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By Nicholas Zaal

Digital Journalist

SAPS has ‘comprehensive plan’ to combat crime, Mashatile tells parliament

Here are some take-aways from the deputy president's question and answer session in parliament.

Deputy President Paul Mashatile says the South African Police Service (SAPS) has a comprehensive plan to combat the country’s high crime rate.

Mashatile on Thursday responded to questions about his role as the leader of government business in the National Assembly and chairperson of the Justice, Crime Prevention and Security Cabinet Committee.

EFF deputy president Floyd Shivambu asked Mashatile if he had engaged Police Minister Bheki Cele on the high rate of crime in the country and the police’s “incapacity” to deal with it.

In response, Mashatile said the SAPS had a plan to combat crime in the country, which included the continuous training of SAPS members.

“A total of 1,000 of the newly recruited personnel have been ringfenced to increase the capacity of public order policing, who by the end of October received an additional 4,000 members resulting from this recruitment drive,” said Mashatile.

“The ministry currently is implementing Operation Shanela, a comprehensive plan to combat crime throughout the country. The plan includes clamping down, amongst others, on illegal mining and other serious crimes.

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“The South African Police Service has established specialised units to work with business, private security, state-owned enterprises to tackle illegal mining, the construction mafia, cable theft, the vandalism of economic infrastructure and also gender-based violence.”

Student funding and TVET colleges

More questions arose regarding the ANC manifesto – of free education and the #FeesMustFall protest.

Most students in higher education are supported by Nsfas, with up to 80% of students supported in some institutions.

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With the expansion of the household income threshold to R350,000, Mashatile said students, especially those from disadvantaged backgrounds, would continue to receive financial support.

The deputy president also encouraged young people to pursue higher education studies at TVET colleges, as the qualifications awarded by them provide work opportunities.

PM Munzoor Shaik Emam responded that there is a 60% dropout at TVET colleges in the first year, and another 30% who pass only go on to fail mathematics.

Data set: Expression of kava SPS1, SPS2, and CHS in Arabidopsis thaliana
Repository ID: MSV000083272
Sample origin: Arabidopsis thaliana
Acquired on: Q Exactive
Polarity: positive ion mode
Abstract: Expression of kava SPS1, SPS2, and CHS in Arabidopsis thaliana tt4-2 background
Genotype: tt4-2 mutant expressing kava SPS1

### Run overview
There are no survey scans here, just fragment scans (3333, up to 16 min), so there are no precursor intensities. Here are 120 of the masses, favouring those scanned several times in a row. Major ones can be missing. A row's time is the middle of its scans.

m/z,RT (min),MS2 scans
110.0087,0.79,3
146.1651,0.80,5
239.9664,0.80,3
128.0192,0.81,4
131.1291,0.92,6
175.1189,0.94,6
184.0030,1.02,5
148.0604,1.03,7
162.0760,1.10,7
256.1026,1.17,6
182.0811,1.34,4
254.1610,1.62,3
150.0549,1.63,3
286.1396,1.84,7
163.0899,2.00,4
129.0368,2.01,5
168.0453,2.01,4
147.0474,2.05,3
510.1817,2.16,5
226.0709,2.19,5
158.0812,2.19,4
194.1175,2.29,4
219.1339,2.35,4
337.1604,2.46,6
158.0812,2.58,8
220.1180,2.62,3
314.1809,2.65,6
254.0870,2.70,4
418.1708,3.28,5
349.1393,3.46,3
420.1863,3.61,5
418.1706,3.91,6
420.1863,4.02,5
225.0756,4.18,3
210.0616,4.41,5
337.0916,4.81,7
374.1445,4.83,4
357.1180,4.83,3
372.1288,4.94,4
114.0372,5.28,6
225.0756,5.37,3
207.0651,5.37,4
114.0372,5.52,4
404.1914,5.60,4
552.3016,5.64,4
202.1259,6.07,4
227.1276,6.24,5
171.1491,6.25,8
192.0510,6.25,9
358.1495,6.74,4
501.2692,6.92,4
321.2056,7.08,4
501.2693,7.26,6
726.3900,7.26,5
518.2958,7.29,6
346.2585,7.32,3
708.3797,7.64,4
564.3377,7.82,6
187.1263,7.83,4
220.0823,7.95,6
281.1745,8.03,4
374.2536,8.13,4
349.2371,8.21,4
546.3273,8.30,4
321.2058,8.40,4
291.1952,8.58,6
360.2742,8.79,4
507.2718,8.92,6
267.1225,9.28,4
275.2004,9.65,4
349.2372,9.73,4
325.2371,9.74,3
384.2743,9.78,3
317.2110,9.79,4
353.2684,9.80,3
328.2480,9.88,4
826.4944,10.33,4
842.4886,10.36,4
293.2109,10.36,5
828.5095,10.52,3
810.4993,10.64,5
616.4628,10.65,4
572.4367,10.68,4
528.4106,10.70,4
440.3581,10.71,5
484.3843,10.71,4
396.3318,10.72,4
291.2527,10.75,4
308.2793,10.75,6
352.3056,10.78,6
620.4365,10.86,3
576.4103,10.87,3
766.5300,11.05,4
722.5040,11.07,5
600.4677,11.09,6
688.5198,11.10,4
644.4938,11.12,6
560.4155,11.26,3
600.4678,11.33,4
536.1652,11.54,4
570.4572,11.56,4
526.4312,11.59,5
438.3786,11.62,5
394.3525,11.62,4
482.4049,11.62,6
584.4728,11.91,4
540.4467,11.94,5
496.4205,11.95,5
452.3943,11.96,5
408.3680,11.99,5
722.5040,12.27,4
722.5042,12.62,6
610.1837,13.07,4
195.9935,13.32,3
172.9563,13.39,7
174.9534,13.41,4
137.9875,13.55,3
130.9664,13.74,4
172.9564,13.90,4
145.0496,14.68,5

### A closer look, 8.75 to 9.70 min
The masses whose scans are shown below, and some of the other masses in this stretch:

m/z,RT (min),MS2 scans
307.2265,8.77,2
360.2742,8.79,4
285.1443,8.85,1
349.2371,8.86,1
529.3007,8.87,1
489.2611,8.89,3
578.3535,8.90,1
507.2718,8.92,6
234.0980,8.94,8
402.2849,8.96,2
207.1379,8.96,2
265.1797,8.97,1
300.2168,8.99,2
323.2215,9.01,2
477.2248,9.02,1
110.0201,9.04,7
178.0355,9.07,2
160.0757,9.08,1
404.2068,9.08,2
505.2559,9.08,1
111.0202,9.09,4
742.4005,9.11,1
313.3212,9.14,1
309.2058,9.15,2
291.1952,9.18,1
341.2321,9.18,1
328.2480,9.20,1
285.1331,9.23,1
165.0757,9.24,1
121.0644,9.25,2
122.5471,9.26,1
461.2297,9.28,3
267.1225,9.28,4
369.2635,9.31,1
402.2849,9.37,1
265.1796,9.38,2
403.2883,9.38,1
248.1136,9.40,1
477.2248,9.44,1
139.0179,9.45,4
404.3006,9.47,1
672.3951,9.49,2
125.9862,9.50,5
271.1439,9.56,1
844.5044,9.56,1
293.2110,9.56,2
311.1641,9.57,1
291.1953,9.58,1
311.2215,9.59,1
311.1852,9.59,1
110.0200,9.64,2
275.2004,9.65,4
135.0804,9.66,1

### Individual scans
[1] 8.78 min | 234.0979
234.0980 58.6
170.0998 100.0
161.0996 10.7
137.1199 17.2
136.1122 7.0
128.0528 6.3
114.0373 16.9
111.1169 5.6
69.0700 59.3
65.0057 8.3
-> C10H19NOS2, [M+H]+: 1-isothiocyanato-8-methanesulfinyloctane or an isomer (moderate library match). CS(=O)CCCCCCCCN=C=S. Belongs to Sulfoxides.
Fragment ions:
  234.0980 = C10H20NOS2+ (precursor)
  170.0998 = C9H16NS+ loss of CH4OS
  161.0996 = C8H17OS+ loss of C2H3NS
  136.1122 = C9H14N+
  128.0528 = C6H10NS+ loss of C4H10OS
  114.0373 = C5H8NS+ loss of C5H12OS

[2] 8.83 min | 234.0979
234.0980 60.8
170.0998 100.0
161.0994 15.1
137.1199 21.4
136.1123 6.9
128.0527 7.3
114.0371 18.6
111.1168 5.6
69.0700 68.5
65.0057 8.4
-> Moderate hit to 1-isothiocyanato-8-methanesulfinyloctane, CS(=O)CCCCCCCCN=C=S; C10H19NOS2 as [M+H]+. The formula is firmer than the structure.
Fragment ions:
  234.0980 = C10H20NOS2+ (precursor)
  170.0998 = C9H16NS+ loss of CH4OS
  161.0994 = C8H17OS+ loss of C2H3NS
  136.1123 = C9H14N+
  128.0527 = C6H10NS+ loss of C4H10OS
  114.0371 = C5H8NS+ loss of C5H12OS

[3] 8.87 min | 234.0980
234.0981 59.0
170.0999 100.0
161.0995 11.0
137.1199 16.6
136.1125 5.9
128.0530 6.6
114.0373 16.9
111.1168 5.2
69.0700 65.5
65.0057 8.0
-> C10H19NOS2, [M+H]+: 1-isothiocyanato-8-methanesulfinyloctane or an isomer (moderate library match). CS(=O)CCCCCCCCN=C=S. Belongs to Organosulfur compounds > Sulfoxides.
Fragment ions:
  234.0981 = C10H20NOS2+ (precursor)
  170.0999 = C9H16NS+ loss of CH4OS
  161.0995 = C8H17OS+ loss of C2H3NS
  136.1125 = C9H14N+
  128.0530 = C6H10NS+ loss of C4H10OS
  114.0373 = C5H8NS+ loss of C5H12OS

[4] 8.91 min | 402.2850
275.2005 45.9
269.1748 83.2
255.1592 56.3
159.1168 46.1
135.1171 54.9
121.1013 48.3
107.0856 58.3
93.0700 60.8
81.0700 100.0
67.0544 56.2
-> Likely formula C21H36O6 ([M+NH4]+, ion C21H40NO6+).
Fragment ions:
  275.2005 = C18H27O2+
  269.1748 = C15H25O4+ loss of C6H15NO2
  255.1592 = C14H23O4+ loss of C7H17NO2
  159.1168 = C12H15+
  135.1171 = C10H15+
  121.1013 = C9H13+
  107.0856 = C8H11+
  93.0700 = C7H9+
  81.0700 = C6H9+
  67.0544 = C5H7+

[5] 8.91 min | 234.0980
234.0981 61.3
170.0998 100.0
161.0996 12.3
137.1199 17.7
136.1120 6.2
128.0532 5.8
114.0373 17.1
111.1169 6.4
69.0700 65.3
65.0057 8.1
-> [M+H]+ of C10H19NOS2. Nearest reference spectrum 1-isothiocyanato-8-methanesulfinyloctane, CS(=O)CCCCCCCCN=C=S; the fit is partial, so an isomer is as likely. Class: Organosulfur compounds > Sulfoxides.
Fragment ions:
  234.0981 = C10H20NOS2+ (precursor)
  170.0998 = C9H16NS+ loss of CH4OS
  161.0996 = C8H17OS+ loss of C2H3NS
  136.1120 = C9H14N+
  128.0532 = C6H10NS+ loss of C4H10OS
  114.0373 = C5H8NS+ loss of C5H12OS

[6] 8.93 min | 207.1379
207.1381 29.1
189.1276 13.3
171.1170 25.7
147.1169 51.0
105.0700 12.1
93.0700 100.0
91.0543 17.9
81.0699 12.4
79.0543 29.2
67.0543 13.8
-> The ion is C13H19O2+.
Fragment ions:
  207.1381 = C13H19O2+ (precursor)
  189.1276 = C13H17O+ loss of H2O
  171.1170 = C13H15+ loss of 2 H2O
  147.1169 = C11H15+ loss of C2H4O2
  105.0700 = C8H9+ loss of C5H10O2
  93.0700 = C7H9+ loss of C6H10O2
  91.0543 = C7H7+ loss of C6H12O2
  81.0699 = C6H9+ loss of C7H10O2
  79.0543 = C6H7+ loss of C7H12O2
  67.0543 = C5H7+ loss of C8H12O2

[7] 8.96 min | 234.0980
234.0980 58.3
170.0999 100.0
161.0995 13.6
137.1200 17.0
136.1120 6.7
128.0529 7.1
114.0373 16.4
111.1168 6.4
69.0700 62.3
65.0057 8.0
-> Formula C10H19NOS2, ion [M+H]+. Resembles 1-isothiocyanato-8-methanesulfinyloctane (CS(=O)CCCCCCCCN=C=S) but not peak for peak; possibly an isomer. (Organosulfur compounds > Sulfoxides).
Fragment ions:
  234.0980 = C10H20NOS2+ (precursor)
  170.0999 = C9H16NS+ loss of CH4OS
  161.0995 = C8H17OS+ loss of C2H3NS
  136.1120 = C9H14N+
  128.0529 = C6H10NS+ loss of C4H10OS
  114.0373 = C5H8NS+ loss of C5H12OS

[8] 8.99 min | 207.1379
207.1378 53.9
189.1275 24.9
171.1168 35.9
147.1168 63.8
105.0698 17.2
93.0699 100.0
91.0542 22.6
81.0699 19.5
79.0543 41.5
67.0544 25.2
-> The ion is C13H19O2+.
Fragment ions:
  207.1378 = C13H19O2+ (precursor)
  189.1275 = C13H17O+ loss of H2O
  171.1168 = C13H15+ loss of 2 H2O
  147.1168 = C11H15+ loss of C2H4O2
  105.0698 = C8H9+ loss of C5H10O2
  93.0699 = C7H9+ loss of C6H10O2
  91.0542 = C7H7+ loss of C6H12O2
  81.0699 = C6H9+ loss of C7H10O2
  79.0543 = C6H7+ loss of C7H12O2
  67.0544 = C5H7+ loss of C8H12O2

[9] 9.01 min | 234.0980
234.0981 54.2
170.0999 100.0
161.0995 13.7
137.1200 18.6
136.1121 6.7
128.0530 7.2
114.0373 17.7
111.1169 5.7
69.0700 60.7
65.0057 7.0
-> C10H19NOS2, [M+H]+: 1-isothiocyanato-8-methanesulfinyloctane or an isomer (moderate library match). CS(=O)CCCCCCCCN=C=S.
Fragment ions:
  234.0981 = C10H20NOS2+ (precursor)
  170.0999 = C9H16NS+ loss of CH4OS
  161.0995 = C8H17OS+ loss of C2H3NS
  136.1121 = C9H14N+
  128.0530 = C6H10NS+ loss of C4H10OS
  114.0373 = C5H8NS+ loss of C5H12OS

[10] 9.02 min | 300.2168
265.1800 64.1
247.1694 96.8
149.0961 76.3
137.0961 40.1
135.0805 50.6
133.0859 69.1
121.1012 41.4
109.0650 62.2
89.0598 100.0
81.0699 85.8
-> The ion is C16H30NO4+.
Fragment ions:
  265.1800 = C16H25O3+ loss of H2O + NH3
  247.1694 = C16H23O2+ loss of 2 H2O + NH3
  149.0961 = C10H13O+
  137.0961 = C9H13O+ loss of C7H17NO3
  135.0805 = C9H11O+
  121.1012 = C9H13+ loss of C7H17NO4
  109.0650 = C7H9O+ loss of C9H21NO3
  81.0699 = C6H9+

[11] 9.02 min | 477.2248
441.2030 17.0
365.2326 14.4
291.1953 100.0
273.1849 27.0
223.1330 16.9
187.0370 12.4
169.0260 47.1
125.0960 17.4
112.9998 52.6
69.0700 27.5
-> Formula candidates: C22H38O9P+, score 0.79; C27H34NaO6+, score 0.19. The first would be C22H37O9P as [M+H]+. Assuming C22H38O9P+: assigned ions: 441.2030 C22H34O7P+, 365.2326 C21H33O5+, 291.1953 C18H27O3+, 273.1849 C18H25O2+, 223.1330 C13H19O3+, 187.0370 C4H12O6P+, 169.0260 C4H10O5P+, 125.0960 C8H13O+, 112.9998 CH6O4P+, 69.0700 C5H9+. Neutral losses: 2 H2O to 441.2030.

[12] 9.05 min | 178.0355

He also said these colleges did not address the country’s skills needs.

“The problem is… [TVETs’] curriculum is based on the availability of lecturers.”

In response, Mashatile said children should be invested in from the early childhood development stage.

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“I agree that in recent years we have experienced quite a high number of children dropping out of school, so it is important we prepare them as best as possible,” the deputy president said, adding that this would help avoid dropping out.

Service delivery war rooms

National government is the last resort when service delivery war rooms and interventions fail a community, said Mashatile.

Mashatile said district-based service delivery war rooms identify service delivery hotspots, develop plans to deal with these, and intensify the implementation of these plans.

“It also ensures policy coherence, unlocking bottlenecks to fast-track service delivery… it is improving the safety and security of communities by providing early-warning and quick-wind responses mechanisms in areas with service delivery problems,” he said.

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Mashatile said outreaches had been done through these war rooms, including in North West Province, Gauteng, Free State, KwaZulu-Natal, Eastern Cape and Mpumalanga. The remaining provinces will be visited, he said.

Follow-up questions from parliament members looked at service delivery failures even after intervention plans were drawn and re-drawn in areas that seemed to lack support more than others.

“When that fails, section 139 comes in… and that can also fail… that is when I think national government should come in to intervene,” Mashatile responded.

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“We have done that in areas when people didn’t have water. Instead of spending time thinking who should be the next mayor, national government goes straight [to] the ground and provides water and such services.”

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